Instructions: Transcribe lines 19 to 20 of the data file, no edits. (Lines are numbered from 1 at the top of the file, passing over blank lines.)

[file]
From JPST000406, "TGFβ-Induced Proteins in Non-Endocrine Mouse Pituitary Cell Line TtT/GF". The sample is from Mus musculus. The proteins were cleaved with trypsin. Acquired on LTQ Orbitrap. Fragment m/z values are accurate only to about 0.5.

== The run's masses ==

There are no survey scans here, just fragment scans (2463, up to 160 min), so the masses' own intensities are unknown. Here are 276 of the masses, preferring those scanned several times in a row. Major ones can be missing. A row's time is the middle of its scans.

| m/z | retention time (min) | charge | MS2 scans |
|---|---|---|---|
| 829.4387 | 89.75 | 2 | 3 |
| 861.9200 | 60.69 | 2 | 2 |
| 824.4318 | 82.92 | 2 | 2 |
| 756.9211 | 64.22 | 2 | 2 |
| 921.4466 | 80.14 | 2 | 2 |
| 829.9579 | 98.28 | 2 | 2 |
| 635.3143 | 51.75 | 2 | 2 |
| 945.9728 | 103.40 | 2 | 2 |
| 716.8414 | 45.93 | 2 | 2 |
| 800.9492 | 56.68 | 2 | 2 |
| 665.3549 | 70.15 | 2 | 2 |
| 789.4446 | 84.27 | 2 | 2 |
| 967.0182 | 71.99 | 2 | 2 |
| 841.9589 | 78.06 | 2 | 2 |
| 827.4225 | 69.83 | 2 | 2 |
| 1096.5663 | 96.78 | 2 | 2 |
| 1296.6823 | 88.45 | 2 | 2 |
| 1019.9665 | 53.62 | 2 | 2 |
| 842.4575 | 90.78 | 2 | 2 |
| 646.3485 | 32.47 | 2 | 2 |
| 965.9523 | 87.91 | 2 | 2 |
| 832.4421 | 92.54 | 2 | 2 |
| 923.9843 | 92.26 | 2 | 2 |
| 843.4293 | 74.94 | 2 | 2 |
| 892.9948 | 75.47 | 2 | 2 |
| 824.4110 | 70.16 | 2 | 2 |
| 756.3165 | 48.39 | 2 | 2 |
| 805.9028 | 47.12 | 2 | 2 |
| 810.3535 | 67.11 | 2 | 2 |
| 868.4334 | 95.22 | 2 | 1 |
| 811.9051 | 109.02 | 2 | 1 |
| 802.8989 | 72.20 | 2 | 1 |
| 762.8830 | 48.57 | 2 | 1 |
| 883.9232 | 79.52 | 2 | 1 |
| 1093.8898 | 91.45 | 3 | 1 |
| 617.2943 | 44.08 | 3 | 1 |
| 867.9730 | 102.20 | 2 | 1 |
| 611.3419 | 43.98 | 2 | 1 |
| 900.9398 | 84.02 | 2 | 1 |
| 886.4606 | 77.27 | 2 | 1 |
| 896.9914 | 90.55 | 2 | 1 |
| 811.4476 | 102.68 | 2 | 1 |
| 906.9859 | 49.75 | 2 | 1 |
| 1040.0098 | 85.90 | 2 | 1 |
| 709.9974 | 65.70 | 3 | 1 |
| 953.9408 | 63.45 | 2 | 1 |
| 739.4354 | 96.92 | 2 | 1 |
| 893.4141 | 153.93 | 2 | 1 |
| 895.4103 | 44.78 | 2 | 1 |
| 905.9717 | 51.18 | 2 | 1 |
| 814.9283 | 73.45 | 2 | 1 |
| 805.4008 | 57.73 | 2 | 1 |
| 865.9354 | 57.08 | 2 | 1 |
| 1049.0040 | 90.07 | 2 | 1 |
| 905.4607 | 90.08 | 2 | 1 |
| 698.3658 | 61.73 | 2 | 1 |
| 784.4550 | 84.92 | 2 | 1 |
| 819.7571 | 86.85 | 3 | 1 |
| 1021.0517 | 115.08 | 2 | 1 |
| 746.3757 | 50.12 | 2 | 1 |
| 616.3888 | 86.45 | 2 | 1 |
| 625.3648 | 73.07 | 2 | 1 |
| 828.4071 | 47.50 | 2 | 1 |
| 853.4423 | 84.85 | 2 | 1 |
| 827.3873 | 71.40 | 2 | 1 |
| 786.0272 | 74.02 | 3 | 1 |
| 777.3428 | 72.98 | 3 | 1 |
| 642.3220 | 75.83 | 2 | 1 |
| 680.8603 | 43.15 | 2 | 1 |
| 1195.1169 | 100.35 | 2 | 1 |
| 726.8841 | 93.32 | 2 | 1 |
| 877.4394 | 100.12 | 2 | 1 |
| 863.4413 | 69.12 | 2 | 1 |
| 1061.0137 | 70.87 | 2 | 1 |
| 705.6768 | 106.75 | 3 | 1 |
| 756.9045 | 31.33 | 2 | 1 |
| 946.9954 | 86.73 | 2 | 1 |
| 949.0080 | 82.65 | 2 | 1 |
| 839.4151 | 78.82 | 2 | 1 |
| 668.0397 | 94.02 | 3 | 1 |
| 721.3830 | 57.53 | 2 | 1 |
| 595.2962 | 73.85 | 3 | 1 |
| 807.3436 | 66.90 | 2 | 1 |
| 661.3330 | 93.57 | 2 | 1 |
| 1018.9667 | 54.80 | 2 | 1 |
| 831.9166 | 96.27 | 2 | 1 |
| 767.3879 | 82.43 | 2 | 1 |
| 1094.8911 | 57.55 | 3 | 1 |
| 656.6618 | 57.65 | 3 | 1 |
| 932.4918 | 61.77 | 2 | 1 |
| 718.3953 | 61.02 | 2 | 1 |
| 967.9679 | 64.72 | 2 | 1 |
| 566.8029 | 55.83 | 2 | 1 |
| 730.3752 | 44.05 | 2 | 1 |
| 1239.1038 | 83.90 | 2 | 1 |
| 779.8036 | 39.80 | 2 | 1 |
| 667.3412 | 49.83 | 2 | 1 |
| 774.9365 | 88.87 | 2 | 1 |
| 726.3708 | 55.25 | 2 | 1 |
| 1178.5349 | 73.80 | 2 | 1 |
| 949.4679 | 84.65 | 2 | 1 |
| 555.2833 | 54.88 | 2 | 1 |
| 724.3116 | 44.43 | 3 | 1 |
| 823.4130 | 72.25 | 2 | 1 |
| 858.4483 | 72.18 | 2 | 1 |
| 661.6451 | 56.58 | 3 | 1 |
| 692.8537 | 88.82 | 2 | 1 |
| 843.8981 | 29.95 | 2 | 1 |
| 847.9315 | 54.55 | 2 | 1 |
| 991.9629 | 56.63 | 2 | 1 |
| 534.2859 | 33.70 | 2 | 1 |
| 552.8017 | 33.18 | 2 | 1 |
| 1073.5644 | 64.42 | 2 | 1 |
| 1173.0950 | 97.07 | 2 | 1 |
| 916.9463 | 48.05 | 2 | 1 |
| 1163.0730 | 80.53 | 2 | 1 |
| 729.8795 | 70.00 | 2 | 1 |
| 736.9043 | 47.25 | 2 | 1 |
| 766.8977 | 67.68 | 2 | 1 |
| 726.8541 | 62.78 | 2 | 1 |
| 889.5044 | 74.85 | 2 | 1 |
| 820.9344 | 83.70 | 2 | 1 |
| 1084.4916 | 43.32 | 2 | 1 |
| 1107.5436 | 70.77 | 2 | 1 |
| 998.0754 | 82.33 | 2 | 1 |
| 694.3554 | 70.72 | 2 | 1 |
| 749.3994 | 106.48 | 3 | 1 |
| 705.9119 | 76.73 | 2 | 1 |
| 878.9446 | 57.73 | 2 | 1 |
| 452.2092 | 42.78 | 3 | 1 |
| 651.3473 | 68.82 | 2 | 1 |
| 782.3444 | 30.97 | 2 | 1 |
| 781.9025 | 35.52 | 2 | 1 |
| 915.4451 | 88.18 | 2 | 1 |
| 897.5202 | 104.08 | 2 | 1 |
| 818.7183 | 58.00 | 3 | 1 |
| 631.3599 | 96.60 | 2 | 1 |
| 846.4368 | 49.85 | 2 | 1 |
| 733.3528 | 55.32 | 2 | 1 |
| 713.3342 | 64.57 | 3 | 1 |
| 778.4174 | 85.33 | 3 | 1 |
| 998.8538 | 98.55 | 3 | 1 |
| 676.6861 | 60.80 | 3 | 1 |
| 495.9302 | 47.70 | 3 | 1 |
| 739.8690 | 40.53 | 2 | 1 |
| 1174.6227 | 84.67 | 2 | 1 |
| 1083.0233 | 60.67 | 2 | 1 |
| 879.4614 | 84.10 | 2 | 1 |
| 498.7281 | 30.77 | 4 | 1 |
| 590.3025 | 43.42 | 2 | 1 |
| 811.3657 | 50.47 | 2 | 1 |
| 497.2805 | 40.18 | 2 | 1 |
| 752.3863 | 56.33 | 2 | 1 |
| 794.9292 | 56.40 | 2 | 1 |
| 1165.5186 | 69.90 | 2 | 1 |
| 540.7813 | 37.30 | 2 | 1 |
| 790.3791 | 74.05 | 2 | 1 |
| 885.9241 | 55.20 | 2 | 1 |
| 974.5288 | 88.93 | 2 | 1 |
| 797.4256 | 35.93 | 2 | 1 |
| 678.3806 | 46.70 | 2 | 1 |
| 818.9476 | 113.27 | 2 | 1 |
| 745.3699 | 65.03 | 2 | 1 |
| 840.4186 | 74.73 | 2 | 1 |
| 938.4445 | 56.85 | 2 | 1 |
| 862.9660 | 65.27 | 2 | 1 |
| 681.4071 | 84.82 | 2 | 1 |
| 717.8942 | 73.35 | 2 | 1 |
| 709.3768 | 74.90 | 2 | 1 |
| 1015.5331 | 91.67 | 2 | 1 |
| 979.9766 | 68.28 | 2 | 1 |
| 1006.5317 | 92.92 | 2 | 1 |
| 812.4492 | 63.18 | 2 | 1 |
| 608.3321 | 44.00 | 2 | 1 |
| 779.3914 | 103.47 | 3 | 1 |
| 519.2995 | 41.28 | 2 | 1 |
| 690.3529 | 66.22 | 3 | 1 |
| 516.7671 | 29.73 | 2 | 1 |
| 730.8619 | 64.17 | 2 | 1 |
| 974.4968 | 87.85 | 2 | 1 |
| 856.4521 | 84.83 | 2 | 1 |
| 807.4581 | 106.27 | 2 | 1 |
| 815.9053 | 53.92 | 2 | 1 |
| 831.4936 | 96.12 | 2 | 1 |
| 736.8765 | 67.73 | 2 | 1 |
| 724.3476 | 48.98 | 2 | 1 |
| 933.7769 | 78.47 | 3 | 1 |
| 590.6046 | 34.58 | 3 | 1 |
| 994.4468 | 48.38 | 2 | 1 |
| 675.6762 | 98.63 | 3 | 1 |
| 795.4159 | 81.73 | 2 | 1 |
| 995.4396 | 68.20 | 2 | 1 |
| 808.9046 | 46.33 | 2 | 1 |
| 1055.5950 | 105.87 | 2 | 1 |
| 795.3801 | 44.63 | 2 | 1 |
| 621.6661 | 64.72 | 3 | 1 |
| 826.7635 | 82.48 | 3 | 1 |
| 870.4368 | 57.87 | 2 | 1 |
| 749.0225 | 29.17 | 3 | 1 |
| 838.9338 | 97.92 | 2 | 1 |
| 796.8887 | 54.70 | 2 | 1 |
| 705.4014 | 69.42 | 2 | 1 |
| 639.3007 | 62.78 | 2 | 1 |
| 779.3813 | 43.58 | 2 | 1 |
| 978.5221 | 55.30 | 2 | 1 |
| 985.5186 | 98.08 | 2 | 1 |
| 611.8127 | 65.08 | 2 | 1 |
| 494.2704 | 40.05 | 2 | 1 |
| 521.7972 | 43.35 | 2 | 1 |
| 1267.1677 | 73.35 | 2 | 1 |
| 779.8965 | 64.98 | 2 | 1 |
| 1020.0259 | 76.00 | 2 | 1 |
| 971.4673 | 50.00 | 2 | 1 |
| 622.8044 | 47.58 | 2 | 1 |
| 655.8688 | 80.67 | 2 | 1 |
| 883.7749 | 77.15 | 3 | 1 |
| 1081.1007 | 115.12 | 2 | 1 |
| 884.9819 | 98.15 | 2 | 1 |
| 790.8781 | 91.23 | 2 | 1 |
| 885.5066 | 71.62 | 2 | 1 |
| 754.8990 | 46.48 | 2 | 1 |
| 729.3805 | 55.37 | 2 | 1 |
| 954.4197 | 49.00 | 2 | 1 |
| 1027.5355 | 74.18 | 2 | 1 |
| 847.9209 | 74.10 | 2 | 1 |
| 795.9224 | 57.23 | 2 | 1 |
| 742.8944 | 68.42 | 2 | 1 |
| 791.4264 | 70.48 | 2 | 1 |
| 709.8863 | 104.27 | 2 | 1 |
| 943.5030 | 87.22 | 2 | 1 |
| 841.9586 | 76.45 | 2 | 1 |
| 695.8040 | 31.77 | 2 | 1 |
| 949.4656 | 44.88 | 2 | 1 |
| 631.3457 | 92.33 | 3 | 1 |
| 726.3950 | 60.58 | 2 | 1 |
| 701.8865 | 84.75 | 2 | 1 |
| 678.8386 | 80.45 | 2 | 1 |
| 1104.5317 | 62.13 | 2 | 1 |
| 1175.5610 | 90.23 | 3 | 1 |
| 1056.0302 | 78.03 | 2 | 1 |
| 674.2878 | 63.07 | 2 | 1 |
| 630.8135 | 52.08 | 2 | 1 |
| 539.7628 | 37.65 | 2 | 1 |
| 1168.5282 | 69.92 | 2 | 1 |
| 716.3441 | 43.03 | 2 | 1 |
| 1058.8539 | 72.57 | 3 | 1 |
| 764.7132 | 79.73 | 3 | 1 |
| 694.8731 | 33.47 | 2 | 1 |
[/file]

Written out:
| 841.9589 | 78.06 | 2 | 2 |
| 827.4225 | 69.83 | 2 | 2 |